Contr. W. Bot. 15: 61. 1929.
Herbs, erect, annual, (0.5–)3–6(–10) dm, glabrous, glaucous, grayish. Stems: caudex absent; aerial flowering stems erect, solid, not fistulose, (0.5–)1–2 dm, glabrous. Leaves basal; petiole 1–10 cm, tomentose; blade sub-cordate to orbiculate, (1.5–)2–5(–8) × (1.5–)2–5(–8) cm, densely white-tomentose abaxially, floccose to subglabrous and green adaxially, margins often wavy. Inflorescences cymose, spreading when immature, quickly becoming narrowly erect and strict with whiplike branches, (5–)10–50(–80) × 10–50 cm; branches glabrous, glaucous; bracts 3, scalelike, 1–1.5(–2) × 0.4–1 mm. Peduncles absent or erect, straight, slender, 0.1–0.2 cm, glabrous. Involucres turbinate, 2–2.5(–3) × 1.5–2.5 mm, glabrous; teeth 5, erect, 0.5–1.5 mm. Flowers 1.5–2 mm; perianth white with green or reddish midribs, becoming pinkish, glabrous; tepals dimorphic, those of outer whorl oblong, those of inner whorl lanceolate; stamens exserted, 1.5–2.5 mm; filaments pilose proximally. Achenes dark brown to blackish, 3-gonous, 2–2.5 mm, glabrous. 2n = 40.
Phenology: Flowering May–Oct.
Habitat: Sandy to gravelly flats and slopes, saltbush, creosote bush, greasewood, blackbrush, and mesquite communities, rarely in pinyon-juniper woodlands
Elevation: 500-1400 m
Ariz., Calif., Nev., Utah.
Eriogonum insigne has been a troublesome taxon. The type, collected by E. Palmer in 1876, is a curious specimen from near Paragonah in Iron County, Utah. That expression has not been recollected and, after another frustrating review of the type material, it is now referred to E. deflexum, along with other odd specimens from southern Nevada and California that have always been difficult to assign. As a result, the tall, upright plants with long, whiplike branches of northwestern Arizona (Mohave County), southern Nevada (northeastern Clark and southern Lincoln counties), and southwestern Utah (southwestern Washington County), are now recognized under the name E. exaltatum. Some specimens remain problematic. Immature plants of E. exaltatum (Goodding 2302, GH, MIN, MO, NY, RM, UC) resemble E. bifurcatum. Specimens from Eureka Valley (DeDecker 4741, NY) and western Pahrump Valley (Abrams 14248, DS, GH, NY) in Inyo County, California, appear to belong to E. exaltatum.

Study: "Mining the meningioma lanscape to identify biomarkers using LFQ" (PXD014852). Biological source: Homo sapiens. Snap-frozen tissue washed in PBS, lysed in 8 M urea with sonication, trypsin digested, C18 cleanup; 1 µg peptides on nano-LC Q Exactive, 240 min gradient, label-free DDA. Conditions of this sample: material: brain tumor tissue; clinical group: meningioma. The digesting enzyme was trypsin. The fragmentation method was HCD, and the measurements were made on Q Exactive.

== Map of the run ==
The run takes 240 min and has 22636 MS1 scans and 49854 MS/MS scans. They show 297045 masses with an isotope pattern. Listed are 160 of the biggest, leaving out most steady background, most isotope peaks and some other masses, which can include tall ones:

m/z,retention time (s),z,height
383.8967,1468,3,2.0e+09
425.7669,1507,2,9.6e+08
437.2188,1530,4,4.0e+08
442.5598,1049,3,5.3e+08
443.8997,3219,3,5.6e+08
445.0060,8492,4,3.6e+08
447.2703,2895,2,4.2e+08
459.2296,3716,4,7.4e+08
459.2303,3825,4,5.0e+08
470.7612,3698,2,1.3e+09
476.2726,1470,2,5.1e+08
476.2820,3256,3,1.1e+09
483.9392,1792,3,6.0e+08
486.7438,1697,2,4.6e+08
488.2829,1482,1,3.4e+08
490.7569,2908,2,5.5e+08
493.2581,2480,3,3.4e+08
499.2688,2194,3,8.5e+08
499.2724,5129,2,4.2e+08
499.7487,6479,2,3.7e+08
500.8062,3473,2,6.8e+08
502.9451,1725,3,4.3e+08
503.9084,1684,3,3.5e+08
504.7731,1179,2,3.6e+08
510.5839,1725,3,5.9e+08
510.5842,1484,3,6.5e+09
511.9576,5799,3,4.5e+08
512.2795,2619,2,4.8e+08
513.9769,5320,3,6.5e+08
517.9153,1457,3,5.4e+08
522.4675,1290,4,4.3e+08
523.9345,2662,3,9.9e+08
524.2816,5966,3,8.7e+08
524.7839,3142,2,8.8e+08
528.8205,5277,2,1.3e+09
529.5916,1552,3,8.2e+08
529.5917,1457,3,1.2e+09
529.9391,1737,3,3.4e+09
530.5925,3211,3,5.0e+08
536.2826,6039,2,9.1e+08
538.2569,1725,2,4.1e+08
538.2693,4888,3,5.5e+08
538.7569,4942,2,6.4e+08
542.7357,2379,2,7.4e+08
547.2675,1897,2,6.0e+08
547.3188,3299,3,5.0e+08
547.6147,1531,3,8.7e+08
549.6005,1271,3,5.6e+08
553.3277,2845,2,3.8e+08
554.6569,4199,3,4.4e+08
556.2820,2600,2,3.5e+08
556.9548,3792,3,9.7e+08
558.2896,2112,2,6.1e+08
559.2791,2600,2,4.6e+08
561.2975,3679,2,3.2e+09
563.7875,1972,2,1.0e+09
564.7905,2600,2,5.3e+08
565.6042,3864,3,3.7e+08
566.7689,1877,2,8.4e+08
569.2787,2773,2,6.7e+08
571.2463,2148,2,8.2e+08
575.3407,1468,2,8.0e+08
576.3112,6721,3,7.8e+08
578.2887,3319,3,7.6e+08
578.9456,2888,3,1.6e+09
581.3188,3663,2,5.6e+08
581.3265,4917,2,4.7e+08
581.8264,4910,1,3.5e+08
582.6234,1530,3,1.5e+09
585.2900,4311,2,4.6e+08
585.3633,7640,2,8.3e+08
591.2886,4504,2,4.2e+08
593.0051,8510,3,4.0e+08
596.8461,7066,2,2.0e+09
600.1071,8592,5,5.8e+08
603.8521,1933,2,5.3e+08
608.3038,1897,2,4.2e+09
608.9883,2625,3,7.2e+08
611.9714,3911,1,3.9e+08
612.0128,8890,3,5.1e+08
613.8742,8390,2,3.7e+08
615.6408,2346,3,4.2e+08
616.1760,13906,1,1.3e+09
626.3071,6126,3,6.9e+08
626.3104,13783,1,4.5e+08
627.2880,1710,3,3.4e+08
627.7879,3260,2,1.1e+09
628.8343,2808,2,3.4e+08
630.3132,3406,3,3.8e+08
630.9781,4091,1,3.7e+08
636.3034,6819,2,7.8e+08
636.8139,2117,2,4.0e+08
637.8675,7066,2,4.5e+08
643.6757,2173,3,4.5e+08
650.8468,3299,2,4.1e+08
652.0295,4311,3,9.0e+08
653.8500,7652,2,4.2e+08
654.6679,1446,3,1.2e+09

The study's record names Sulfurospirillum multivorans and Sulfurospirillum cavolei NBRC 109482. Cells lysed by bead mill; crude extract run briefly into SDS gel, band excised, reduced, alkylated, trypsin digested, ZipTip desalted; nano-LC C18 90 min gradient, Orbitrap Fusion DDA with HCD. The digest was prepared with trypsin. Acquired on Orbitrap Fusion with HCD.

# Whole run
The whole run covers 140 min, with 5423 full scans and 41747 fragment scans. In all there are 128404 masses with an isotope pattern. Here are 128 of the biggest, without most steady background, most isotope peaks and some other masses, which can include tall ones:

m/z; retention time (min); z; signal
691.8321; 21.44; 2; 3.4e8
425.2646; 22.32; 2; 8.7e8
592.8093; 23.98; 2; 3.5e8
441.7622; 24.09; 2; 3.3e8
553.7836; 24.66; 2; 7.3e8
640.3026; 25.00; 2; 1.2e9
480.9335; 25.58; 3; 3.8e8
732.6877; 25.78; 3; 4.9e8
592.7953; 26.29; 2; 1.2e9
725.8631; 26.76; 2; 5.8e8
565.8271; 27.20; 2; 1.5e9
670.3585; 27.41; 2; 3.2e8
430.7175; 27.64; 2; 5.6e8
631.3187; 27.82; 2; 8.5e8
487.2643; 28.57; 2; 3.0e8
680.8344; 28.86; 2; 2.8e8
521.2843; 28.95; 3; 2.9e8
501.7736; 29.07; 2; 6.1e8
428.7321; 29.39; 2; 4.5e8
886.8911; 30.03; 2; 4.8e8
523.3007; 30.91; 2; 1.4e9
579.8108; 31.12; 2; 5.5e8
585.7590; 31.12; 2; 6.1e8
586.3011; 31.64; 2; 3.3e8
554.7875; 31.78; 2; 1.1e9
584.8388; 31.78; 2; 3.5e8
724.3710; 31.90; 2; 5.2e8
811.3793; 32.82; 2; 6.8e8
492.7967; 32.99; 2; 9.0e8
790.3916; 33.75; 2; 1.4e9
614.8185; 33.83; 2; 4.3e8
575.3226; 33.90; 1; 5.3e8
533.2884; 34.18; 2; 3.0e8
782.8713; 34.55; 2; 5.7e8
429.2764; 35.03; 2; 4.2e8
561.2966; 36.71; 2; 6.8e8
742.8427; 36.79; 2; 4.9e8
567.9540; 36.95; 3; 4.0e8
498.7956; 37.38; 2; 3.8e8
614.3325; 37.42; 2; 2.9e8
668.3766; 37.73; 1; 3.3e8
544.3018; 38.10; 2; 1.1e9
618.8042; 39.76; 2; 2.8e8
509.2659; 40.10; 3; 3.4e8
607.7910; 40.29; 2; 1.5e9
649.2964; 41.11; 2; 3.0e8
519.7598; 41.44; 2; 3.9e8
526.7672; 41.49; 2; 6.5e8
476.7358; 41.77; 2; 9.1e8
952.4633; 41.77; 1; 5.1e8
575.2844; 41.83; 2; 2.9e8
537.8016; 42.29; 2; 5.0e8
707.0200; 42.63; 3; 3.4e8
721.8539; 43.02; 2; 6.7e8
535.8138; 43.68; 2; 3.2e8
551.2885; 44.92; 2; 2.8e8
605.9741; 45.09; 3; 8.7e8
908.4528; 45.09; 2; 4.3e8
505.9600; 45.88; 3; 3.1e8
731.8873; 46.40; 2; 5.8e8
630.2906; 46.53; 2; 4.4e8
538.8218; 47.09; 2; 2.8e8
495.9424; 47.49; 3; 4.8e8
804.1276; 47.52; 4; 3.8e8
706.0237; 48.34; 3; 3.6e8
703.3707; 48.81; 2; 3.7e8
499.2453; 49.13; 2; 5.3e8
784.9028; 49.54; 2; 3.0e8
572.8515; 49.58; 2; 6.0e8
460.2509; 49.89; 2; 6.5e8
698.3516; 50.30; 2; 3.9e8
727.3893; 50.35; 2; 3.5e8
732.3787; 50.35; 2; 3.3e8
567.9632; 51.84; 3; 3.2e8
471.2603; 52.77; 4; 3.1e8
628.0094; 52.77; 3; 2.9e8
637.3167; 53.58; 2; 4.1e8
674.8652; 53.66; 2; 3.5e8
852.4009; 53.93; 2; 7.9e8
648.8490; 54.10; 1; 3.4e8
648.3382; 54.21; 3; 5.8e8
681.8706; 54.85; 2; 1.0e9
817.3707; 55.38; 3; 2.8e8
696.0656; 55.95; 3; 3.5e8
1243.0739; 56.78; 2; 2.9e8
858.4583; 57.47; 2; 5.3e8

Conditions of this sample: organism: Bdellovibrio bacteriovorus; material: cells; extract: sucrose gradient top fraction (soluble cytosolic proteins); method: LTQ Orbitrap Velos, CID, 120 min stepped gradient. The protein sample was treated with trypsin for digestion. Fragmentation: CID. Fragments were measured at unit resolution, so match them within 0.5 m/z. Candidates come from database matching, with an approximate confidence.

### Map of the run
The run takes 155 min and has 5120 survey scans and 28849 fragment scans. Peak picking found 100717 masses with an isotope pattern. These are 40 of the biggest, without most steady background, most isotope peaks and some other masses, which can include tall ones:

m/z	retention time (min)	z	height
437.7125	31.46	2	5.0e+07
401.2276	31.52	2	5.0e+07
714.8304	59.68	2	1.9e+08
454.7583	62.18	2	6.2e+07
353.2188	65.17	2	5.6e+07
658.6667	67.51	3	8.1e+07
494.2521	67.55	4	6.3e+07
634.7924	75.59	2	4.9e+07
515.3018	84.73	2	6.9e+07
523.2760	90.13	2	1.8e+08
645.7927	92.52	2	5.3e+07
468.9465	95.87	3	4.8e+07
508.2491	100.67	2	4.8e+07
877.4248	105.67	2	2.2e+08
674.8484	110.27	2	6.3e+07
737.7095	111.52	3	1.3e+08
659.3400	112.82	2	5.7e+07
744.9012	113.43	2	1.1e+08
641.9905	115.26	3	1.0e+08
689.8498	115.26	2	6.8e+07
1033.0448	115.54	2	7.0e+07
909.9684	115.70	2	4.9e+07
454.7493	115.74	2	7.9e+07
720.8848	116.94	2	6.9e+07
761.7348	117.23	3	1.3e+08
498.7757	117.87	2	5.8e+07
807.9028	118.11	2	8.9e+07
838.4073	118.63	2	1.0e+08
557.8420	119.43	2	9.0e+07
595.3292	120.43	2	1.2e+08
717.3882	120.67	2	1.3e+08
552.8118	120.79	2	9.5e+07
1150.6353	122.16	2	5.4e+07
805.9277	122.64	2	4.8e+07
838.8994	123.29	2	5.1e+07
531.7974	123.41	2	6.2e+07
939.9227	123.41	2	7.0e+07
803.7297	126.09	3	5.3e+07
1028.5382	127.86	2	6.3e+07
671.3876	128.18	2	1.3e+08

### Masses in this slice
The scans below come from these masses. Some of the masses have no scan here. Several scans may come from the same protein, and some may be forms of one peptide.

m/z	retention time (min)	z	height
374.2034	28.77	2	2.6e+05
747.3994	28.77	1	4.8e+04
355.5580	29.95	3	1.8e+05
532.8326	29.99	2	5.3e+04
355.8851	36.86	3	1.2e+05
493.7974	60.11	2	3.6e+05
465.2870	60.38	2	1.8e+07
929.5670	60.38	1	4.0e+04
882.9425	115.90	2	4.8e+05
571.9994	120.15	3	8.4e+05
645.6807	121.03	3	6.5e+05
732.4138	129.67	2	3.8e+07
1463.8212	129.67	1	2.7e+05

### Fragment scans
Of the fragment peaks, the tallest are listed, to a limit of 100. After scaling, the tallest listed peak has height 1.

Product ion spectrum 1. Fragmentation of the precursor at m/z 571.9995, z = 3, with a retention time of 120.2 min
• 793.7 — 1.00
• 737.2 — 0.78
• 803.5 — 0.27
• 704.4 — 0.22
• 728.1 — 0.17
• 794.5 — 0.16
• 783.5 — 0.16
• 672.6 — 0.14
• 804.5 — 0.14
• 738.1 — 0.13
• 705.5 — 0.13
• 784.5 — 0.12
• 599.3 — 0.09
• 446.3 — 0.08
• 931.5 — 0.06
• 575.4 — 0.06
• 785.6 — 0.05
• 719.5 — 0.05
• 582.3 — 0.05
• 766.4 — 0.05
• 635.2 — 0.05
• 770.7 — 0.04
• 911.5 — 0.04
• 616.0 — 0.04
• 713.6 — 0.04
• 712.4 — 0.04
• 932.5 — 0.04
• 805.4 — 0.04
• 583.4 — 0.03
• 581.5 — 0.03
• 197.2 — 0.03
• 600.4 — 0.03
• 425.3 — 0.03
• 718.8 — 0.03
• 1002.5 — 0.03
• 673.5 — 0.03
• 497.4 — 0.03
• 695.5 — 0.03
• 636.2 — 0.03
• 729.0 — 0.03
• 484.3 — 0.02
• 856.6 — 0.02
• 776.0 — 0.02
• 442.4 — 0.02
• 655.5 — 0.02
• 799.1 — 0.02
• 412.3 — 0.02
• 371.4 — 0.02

Like Eriogonum exaltatum, some populations of E. deflexum var. deflexum have nearly erect involucres. The plants from the Buried Hills (Nye and Clark counties, Nevada) are particularly odd. Single plants from a few collections in Kane County, Utah, have sessile, seemingly erect involucres in the forks of inflorescence branches. None of these plants has the characteristic long, whiplike branches of E. exaltatum, and they are not included in E. deflexum var. deflexum. The type of E. deflexum var. rectum from San Bernardino County, California (Reveal & Broome 6385, CAS, NY, US, etc.), has individual specimens with both deflexed and somewhat erect involucres, along with whiplike branches. Collections from Imperial and San Diego counties, previously associated with what is here termed E. exaltatum, are now considered specimens of E. deflexum. Clearly, more work is required to understand these species fully.